Political correctness distracts from real issues


Sometimes it seems the world has really gone mad in the name of “political correctness” with everything from television programmes to beer brands subjected to scorn following the terrible events in Minneapolis in May when George Floyd tragically lost his life in highly controversial circumstances.

There are no excuses for what happened to Floyd, but the aftermath of the justifiable protests that took place across the world seems to highlight the ridiculousness that exists in society to stay on the side of righteousness.

The desire to remove statues of slave barons is totally understandable, but calling for apologies from the cast of Little Britain for some of their sketches is several steps beyond. Their work was done as satire and pulled no punches, with all of mankind’s foibles fair game for David Walliams and Matt Lucas.

I do not believe their humour was inherently racist, it may have been in poor taste at times and upset people from all walks of life, but it challenged stereotypes and focused attention on our prejudices... and for that they should be proud, not apologetic.

Likewise, cajoling product manufacturers to change the names of their goods because of some perceived offence is, to my mind, taking political correctness too far in the majority of cases, although there are always exceptions.

Take, for example, a beer I’d never heard of produced by a brewery from Western Australia.

Located a few hundred miles south of Perth in Margaret River, Colonial Brewing Co was forced to contemplate changing its brand last month after its beers were pulled from bottle-shop shelves across Australia.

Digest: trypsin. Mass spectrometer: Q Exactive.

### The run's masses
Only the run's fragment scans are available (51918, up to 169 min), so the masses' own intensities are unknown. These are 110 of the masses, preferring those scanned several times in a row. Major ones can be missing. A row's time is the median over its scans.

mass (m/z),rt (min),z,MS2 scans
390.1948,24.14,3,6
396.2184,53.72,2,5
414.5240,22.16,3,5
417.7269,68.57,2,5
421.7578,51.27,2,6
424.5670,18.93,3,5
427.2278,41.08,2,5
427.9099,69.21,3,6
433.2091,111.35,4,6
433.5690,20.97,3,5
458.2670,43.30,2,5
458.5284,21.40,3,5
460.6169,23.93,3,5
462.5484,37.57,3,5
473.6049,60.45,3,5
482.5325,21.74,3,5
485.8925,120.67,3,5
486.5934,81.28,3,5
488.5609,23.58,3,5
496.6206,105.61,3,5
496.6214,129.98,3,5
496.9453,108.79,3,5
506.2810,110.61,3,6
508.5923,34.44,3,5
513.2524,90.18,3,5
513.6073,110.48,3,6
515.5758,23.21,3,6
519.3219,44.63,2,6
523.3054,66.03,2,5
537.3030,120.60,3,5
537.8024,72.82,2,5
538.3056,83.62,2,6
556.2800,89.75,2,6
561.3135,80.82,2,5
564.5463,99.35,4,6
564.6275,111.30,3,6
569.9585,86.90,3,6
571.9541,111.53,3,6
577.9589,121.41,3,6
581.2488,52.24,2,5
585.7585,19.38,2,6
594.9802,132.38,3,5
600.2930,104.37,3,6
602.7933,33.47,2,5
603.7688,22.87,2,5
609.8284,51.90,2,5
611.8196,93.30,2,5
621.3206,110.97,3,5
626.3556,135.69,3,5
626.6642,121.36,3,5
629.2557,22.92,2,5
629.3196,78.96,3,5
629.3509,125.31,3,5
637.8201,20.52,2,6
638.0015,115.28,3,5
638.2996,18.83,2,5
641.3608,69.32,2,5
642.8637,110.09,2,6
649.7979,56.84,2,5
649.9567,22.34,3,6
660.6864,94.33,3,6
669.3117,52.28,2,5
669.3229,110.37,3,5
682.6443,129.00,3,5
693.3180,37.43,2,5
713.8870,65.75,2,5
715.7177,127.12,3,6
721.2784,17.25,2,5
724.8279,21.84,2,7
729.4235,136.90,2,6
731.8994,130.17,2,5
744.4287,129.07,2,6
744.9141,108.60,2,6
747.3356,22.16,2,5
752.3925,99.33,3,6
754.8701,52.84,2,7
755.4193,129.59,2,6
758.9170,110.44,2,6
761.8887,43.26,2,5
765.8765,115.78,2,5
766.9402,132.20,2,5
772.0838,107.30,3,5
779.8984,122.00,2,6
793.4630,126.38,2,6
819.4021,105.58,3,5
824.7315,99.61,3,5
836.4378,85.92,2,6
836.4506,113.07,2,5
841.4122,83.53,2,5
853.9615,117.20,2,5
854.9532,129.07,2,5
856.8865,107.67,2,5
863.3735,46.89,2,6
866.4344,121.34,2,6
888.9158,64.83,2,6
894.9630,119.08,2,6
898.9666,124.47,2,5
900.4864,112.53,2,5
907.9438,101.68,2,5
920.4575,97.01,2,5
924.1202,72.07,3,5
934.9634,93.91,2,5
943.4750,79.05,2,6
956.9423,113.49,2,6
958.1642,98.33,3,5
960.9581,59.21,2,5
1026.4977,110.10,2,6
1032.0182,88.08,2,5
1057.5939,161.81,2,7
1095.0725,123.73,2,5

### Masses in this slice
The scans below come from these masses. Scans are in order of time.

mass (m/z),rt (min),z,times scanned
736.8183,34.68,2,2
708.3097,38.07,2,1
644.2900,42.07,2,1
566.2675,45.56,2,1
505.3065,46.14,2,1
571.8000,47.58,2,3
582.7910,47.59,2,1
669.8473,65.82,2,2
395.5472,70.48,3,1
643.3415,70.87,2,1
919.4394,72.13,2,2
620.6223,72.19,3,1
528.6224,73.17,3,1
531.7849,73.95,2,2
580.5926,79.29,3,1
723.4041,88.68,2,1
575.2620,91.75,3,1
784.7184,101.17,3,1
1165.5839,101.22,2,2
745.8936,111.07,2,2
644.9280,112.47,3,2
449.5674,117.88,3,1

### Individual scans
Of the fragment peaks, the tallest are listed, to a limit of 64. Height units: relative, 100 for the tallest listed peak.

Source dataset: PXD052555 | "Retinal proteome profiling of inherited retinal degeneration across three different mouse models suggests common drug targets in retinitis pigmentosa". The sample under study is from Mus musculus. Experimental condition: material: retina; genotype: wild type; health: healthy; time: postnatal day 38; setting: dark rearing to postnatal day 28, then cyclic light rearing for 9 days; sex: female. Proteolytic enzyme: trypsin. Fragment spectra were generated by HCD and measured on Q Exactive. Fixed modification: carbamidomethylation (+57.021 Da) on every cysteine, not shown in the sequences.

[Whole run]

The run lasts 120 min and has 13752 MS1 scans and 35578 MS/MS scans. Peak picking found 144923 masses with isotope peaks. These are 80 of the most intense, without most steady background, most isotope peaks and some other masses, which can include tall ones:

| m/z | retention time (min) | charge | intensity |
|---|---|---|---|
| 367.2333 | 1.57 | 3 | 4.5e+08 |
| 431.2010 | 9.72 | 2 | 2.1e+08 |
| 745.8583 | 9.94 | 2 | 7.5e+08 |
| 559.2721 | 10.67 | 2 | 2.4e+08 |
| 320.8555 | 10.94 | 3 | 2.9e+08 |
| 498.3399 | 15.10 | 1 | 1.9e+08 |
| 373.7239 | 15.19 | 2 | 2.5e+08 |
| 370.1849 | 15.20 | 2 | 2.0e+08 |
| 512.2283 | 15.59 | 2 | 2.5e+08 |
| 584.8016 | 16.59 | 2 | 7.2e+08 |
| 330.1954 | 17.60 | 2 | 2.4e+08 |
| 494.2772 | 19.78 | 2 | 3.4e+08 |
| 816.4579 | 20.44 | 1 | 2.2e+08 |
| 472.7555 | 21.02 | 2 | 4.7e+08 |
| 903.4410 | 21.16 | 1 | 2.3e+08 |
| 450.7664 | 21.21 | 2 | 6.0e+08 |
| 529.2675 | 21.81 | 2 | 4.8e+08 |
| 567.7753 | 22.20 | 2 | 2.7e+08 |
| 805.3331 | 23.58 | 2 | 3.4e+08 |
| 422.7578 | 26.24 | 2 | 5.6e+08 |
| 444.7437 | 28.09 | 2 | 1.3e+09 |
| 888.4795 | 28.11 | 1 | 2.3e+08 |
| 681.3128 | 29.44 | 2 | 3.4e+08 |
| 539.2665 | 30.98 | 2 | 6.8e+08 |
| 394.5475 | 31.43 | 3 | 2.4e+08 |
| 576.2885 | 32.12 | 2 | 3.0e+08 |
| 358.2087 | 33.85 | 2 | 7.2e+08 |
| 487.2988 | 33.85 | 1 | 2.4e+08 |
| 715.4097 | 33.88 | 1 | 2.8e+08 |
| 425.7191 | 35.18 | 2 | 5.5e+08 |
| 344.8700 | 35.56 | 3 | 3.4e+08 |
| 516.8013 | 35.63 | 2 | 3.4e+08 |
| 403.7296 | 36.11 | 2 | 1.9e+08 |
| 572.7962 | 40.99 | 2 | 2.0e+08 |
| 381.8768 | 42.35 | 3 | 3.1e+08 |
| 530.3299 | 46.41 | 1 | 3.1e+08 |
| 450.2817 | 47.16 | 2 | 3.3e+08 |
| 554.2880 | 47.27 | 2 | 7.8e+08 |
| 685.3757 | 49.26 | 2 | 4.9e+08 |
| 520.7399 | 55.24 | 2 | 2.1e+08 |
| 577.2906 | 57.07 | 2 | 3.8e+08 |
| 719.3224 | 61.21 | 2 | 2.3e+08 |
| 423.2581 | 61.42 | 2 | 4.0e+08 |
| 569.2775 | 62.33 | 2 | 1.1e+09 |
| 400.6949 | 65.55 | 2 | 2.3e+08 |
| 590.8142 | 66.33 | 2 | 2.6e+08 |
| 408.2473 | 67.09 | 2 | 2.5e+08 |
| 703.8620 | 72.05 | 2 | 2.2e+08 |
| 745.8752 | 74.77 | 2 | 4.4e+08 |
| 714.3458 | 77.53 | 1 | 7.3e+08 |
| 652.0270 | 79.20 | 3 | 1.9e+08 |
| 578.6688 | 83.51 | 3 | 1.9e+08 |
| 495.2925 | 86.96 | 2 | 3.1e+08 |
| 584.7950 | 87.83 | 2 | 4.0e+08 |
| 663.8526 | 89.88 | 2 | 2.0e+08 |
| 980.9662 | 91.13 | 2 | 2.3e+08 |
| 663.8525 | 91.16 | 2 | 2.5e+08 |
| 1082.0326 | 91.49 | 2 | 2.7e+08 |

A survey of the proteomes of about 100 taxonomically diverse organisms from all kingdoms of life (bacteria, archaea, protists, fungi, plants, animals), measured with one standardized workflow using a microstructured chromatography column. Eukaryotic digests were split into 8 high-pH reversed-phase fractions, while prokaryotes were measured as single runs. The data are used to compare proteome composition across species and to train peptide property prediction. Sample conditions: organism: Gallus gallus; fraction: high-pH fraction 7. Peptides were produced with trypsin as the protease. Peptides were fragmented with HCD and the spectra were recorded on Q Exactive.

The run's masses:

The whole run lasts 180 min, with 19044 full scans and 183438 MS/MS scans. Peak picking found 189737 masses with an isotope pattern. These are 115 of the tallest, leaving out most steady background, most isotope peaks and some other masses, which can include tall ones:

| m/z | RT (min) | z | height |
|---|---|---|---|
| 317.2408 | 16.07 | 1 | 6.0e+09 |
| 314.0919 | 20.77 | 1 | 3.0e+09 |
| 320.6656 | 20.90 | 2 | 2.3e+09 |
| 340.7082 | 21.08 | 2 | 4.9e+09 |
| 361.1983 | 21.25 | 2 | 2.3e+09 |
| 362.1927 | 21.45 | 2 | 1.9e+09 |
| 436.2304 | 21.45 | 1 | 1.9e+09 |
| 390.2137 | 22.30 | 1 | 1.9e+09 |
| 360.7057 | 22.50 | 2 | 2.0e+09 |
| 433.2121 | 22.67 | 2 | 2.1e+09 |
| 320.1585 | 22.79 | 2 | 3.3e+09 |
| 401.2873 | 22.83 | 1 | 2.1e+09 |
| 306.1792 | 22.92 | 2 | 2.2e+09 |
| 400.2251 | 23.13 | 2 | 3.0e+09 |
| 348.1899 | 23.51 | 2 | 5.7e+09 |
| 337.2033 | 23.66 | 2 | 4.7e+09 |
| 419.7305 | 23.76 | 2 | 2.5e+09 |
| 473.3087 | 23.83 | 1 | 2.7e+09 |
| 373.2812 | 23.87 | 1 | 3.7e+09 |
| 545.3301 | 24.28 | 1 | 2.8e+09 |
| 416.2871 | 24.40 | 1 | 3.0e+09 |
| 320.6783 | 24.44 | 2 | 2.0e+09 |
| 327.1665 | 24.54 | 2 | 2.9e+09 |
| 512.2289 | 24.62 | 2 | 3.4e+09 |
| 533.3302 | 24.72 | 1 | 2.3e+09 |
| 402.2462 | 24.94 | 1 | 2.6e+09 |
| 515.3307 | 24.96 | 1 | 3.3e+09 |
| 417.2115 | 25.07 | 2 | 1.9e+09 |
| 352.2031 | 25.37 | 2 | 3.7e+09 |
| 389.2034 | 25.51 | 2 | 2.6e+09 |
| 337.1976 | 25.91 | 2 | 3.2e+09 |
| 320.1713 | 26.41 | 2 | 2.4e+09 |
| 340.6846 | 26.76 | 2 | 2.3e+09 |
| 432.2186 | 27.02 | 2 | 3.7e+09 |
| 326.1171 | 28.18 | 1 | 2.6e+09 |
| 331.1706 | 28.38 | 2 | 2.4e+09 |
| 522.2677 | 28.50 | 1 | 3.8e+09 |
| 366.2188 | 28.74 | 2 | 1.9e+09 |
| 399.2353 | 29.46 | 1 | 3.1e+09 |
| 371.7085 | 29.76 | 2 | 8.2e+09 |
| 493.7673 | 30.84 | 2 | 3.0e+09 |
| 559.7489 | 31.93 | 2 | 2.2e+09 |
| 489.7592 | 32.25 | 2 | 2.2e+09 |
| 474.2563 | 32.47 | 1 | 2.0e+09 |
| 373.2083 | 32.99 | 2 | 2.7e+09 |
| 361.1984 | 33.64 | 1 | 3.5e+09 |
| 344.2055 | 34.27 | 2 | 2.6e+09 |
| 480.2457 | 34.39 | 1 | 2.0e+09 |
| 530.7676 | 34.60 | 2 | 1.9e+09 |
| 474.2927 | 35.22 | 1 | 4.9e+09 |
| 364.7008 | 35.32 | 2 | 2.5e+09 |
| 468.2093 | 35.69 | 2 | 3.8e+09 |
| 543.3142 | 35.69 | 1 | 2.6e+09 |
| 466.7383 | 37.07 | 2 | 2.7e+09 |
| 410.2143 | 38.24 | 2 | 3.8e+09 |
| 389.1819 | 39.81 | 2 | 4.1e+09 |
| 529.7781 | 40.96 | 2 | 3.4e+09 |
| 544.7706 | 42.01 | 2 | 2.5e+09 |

The microbrewery’s products were taken down at Blackheart and Sparrows shops in Victoria, the ACT and Tasmania because the brand was “stupid and degrading” towards indigenous Australians and people from countries that had been colonised, according to the Melbourne writer who steered the campaign against the company.

It was argued that the word “colonial” in the name was degrading towards indigenous Australians, but it hardly cries out racism does it?

“In light of the current climate and recent events, Colonial Brewing Co acknowledge the significant stress and angst of the Black Lives Matter community,” Colonial Brewing Co managing director Lawrence Dowd said in a statement, adding the company was considering changing its name.

He said the company had been reviewing the name for a while but had faced an increased backlash recently.

“We have had significant messages and comments regarding our name, we want you all to know: we hear you,” Dowd continued. “The brand and name Colonial Brewing Co was inherited in 2008 when we purchased what was, at the time, a small microbrewery in Margaret River; it was not chosen or intended to celebrate colonialisation.”

In this instance I’d kind of expect market forces to be allowed to play their part. If the name is offensive to people they can choose not to purchase the product… surely that is how the world should work?

Personally, I believe Blackheart and Sparrows’ measures were a bit extreme, they shouldn’t feel pressured to stop selling a product because of political manipulation from outside. I accept their right not to stock a brand they believe to be offensive, but I’m not entirely convinced that’s what led to their decision.

Colonial Brewing Co’s range includes draught beers, IPAs, pale ales, ciders, porters and sour beers, which come with a distinctive lid. The company tapped its first keg in 2004 in Margaret River and opened another brewery in Port Melbourne in 2015. It is now a national Australian-owned brand, with the Port Melbourne expansion giving it the ability to brew up to seven million litres. Does such expansion really suggest the name causes that much distaste?

But in the brewery industry the ludicrous state of affairs doesn’t end there, there’s an even more bizarre dispute going on.

The world's largest brewer, Anheuser-Busch InBev SA/NV, is under pressure to remove the name of a Hindu god from a popular beer it produces that dates back to the late 19th century.

An inter-faith coalition, which includes representatives of the Christian, Jewish, Buddhist, Hindu and Jain religions, is calling on the Belgium-based brewing giant to rename its Brahma line, a favourite in Brazil, in a ruckus the beermaker insists is a case of mistaken identity... READ MORE